Corn, steep liquor - information sheet
CAS Registry Number 66071-94-1
- Final Screening Assessment for Corn, steep liquor (published on July 10, 2021).
- Associated notice: Canada Gazette, Part I: Vol. 155, No. 28 – July 10, 2021.
On this page
- About this substance
- Human and ecological exposures
- Key health and ecological effects (hazard)
- Risk assessment outcomes
- Related resources
- The Government of Canada conducts risk assessments of substances under the Canadian Environmental Protection Act, 1999 (CEPA 1999) to determine whether they present or may present a risk to human health or to the environment.
- The risks posed by a substance are determined both by its hazardous properties (potential to cause adverse human health or ecological effects) and the amount or extent of exposure to people and the environment.
- When needed, the Government implements risk management measures under CEPA 1999 and other federal acts to help prevent or reduce potential harm.
- The ecological hazard and exposure potentials of this substance were classified using the Ecological Risk Classification of Organic Substances (ERC) Approach.
- Corn, steep liquor is not associated with health or ecological effects, at levels of exposure considered in the assessment. The Government concluded that this substance is not harmful to human health or to the environment.
About this substance
- The screening assessment focused on corn, steep liquor, also referred to as CSL. It was assessed under the third phase of the Chemicals Management Plan (CMP).
- CSL does not occur naturally; it is a by-product of the corn wet milling process and is made up of the water soluble extracts of corn soaked in water.
- In Canada, CSL is used mainly in anti-freeze and de-icing products, as well as in pesticides, animal feed and carp bait.
Human and ecological exposures
- The screening assessment indicates that Canadians may be exposed to CSL from the use of commercial anti-freeze and de-icing products on Canadian roadways and during the use of carp bait products while fishing.
- According to the information considered under the ERC Approach, CSL was identified as having low ecological exposure potential.
Key health and ecological effects (hazard)
- To help inform the health effects characterization in the screening assessment, international reports of data were considered, among other sources of information. This included reports by the United States Environmental Protection Agency (U.S. EPA), the Organisation for Economic Co-operation and Development (OECD) and the Joint Food and Agriculture Organization of the United Nations/World Health Organization Expert Committee on Food Additives (JECFA).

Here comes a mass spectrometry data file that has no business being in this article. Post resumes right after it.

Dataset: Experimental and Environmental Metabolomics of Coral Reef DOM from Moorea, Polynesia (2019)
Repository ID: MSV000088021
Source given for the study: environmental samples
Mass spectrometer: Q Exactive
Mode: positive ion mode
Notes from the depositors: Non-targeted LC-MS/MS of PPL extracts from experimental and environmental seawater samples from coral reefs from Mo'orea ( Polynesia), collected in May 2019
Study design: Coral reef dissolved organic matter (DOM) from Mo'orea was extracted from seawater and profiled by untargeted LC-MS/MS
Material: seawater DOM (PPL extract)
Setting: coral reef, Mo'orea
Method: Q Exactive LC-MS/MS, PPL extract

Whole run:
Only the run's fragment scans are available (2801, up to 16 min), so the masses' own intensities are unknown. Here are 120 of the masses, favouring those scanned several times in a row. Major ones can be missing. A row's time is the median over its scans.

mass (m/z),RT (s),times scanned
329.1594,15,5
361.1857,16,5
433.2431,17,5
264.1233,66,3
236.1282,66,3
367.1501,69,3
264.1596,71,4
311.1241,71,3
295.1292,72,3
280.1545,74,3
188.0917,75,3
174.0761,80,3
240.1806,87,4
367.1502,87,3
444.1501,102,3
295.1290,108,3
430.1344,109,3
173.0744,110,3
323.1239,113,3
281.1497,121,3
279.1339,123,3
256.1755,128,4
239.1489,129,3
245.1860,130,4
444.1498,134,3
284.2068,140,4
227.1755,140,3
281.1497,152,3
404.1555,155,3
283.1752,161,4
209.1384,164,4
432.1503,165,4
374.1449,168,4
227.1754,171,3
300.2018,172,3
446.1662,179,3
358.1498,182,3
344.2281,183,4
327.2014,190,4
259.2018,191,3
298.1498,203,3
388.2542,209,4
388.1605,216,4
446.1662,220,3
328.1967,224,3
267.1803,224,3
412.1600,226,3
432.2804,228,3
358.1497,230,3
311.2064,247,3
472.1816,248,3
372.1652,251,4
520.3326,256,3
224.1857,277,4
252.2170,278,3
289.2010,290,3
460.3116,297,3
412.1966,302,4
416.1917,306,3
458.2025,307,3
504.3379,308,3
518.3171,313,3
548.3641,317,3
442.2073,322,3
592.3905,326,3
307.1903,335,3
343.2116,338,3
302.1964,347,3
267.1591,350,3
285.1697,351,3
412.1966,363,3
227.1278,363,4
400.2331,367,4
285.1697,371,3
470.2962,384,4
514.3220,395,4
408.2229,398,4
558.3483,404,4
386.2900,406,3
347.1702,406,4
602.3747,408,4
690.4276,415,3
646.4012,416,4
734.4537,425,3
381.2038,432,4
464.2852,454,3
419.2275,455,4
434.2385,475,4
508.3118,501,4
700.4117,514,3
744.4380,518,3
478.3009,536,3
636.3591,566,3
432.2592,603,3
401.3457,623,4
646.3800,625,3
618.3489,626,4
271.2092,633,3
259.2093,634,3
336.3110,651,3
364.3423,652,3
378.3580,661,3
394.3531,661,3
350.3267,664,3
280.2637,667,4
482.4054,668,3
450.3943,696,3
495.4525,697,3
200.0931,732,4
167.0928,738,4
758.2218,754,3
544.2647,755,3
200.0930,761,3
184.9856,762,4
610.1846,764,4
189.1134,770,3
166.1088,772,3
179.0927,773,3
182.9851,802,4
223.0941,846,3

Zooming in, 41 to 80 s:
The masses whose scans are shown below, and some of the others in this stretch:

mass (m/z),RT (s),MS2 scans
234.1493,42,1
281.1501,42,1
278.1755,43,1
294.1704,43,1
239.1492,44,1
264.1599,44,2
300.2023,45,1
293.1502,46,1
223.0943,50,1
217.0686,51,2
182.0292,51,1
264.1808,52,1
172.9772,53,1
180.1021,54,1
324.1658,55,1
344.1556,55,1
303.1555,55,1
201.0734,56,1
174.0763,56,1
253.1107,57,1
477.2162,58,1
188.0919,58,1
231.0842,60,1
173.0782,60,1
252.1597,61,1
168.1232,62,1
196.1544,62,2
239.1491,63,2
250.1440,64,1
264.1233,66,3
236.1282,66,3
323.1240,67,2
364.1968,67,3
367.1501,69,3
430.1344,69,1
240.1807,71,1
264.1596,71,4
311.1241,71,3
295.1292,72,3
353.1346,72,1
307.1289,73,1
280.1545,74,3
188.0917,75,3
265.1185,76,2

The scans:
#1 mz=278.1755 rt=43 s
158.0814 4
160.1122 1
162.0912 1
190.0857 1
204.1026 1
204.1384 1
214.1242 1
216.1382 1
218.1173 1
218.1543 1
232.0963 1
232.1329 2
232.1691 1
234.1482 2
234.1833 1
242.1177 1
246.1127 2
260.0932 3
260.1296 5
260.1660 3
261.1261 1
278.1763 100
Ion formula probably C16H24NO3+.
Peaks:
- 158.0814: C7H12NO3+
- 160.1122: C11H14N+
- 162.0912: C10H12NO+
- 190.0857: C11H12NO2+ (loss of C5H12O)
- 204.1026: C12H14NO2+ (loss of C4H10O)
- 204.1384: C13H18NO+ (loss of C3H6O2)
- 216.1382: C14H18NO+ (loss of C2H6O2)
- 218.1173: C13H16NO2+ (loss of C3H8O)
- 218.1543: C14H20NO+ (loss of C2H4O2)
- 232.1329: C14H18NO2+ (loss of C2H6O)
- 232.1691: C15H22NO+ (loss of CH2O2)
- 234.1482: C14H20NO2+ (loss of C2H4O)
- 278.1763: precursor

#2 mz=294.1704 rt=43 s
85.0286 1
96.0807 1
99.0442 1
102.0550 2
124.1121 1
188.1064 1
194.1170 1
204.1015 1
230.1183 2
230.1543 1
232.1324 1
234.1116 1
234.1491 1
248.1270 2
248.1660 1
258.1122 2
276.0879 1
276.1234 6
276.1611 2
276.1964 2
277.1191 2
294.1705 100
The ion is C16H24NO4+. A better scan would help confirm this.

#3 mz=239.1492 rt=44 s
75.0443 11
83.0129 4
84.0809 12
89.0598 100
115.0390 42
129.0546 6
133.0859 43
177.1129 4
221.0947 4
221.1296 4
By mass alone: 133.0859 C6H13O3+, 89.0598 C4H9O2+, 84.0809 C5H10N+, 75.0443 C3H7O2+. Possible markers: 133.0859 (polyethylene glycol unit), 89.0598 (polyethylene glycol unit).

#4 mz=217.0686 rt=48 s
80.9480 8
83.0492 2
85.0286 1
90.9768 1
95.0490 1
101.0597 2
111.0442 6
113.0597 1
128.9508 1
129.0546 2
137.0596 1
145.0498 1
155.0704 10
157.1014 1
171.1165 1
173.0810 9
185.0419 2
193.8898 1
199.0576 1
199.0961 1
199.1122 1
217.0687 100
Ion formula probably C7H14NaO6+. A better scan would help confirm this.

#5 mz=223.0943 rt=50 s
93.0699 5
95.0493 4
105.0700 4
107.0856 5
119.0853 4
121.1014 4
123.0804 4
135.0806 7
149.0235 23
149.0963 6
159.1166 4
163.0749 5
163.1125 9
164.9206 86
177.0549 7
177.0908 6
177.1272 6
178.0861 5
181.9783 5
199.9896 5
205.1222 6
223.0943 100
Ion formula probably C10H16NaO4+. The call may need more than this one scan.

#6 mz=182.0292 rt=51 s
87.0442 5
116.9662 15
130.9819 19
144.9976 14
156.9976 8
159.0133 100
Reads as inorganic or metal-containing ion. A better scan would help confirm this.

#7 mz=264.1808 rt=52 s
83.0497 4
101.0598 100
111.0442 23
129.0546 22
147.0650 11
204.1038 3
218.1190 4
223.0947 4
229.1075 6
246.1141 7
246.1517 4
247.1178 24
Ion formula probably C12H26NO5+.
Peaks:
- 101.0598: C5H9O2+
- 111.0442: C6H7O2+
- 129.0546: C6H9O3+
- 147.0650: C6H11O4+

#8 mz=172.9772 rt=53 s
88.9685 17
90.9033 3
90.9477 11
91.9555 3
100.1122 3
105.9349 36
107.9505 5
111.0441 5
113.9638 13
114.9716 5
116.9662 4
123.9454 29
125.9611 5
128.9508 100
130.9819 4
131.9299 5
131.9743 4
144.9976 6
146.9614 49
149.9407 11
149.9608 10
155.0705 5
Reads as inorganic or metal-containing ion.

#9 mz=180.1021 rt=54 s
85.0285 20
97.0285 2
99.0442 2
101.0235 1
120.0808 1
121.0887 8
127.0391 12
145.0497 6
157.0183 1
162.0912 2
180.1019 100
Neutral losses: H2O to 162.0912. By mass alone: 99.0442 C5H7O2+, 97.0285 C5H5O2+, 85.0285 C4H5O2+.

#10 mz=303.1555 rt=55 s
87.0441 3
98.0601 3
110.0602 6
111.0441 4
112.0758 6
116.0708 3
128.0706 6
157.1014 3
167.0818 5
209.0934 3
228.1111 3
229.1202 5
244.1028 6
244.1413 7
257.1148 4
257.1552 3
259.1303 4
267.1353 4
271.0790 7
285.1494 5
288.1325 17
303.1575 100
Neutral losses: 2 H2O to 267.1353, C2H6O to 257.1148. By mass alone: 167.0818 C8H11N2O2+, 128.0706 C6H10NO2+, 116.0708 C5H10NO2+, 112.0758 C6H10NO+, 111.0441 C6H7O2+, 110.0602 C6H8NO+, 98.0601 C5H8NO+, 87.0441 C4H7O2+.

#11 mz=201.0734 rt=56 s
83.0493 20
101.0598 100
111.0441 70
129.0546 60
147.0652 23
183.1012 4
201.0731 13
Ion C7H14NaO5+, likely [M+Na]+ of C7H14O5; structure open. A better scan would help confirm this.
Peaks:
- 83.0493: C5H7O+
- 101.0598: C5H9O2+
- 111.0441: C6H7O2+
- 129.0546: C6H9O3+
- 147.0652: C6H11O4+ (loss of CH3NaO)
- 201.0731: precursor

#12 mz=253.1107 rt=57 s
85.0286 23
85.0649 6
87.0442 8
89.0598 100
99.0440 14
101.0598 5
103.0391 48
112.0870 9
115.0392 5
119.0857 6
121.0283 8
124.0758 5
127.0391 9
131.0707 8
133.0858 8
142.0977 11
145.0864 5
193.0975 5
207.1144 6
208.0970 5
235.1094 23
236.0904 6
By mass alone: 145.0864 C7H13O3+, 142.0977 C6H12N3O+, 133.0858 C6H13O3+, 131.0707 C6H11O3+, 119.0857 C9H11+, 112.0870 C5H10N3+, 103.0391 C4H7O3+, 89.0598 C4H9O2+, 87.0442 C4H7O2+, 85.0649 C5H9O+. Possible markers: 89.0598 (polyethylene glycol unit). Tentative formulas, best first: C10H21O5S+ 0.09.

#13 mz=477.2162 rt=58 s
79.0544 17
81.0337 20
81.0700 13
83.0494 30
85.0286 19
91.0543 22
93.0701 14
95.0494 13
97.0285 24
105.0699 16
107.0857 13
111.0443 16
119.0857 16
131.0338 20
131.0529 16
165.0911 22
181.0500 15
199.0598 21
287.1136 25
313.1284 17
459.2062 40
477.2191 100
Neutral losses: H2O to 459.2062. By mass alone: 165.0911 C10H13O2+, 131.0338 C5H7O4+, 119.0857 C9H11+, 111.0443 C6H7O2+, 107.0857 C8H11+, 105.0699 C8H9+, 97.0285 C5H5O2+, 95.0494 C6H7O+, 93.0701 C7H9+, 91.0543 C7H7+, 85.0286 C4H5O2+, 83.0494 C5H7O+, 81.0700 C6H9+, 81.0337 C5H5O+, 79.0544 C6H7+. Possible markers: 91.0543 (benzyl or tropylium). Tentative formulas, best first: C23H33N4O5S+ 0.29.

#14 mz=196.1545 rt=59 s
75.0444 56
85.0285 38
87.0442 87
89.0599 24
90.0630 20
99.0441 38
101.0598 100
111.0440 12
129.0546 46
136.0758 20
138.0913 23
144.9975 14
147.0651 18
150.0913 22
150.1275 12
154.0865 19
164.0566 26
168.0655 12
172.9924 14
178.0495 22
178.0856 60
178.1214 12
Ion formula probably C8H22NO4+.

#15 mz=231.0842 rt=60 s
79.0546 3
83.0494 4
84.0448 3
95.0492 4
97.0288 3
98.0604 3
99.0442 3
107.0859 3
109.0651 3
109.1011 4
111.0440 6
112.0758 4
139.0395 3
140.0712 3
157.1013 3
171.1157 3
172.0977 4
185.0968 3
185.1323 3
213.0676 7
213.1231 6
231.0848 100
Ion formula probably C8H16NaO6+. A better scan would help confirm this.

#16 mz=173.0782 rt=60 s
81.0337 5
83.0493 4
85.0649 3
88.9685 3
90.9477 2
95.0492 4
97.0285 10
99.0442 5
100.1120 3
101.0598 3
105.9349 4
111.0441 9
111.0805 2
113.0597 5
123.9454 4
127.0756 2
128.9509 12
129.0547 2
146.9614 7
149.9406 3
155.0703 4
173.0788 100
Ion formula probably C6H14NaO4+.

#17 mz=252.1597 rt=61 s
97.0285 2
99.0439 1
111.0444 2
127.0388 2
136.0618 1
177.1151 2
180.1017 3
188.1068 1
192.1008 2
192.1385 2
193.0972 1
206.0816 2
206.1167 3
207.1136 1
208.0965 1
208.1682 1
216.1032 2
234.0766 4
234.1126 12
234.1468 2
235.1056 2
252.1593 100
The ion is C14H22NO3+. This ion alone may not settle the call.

- The main components of CSL are water, lactic acid, protein and other nutritive substances. The U.S. EPA found CSL to be of low concern for hazard to human health. The OECD determined that one of the major parts of CSL, lactic acid, does not present a hazard to human health. JECFA also determined that dietary exposure to lactic acid is not a concern for human health.
- According to information considered under the ERC Approach, CSL was identified as having a low ecological hazard potential.
Risk assessment outcomes
- Based upon the consideration of international assessments, the risk to human health from corn, steep liquor is considered to be low.
- Based upon the outcome of the ERC Approach, corn, steep liquor is considered unlikely to cause ecological harm.
Screening assessment conclusions
- The Government concluded that CSL is not harmful to human health and is not entering the environment at levels that are harmful.
- CSL may be found in products available to consumers. Canadians should follow any safety warnings and directions related to the product and dispose of products responsibly.
- Use the Substances Search tool to find substances that are referenced in certain legislative or regulatory instruments or on Government of Canada websites.
- The screening assessment focused on potential risks from exposure of the general population of Canada, rather than occupational exposure. Hazards related to chemicals used in the workplace are defined within the Workplace Hazardous Materials Information System (WHMIS). For information concerning workplace health and safety and what steps to take in the workplace, Canadians should consult their employer and/or the Occupational Health and Safety Regulator in their jurisdiction.
Report a problem or mistake on this page
- Date modified: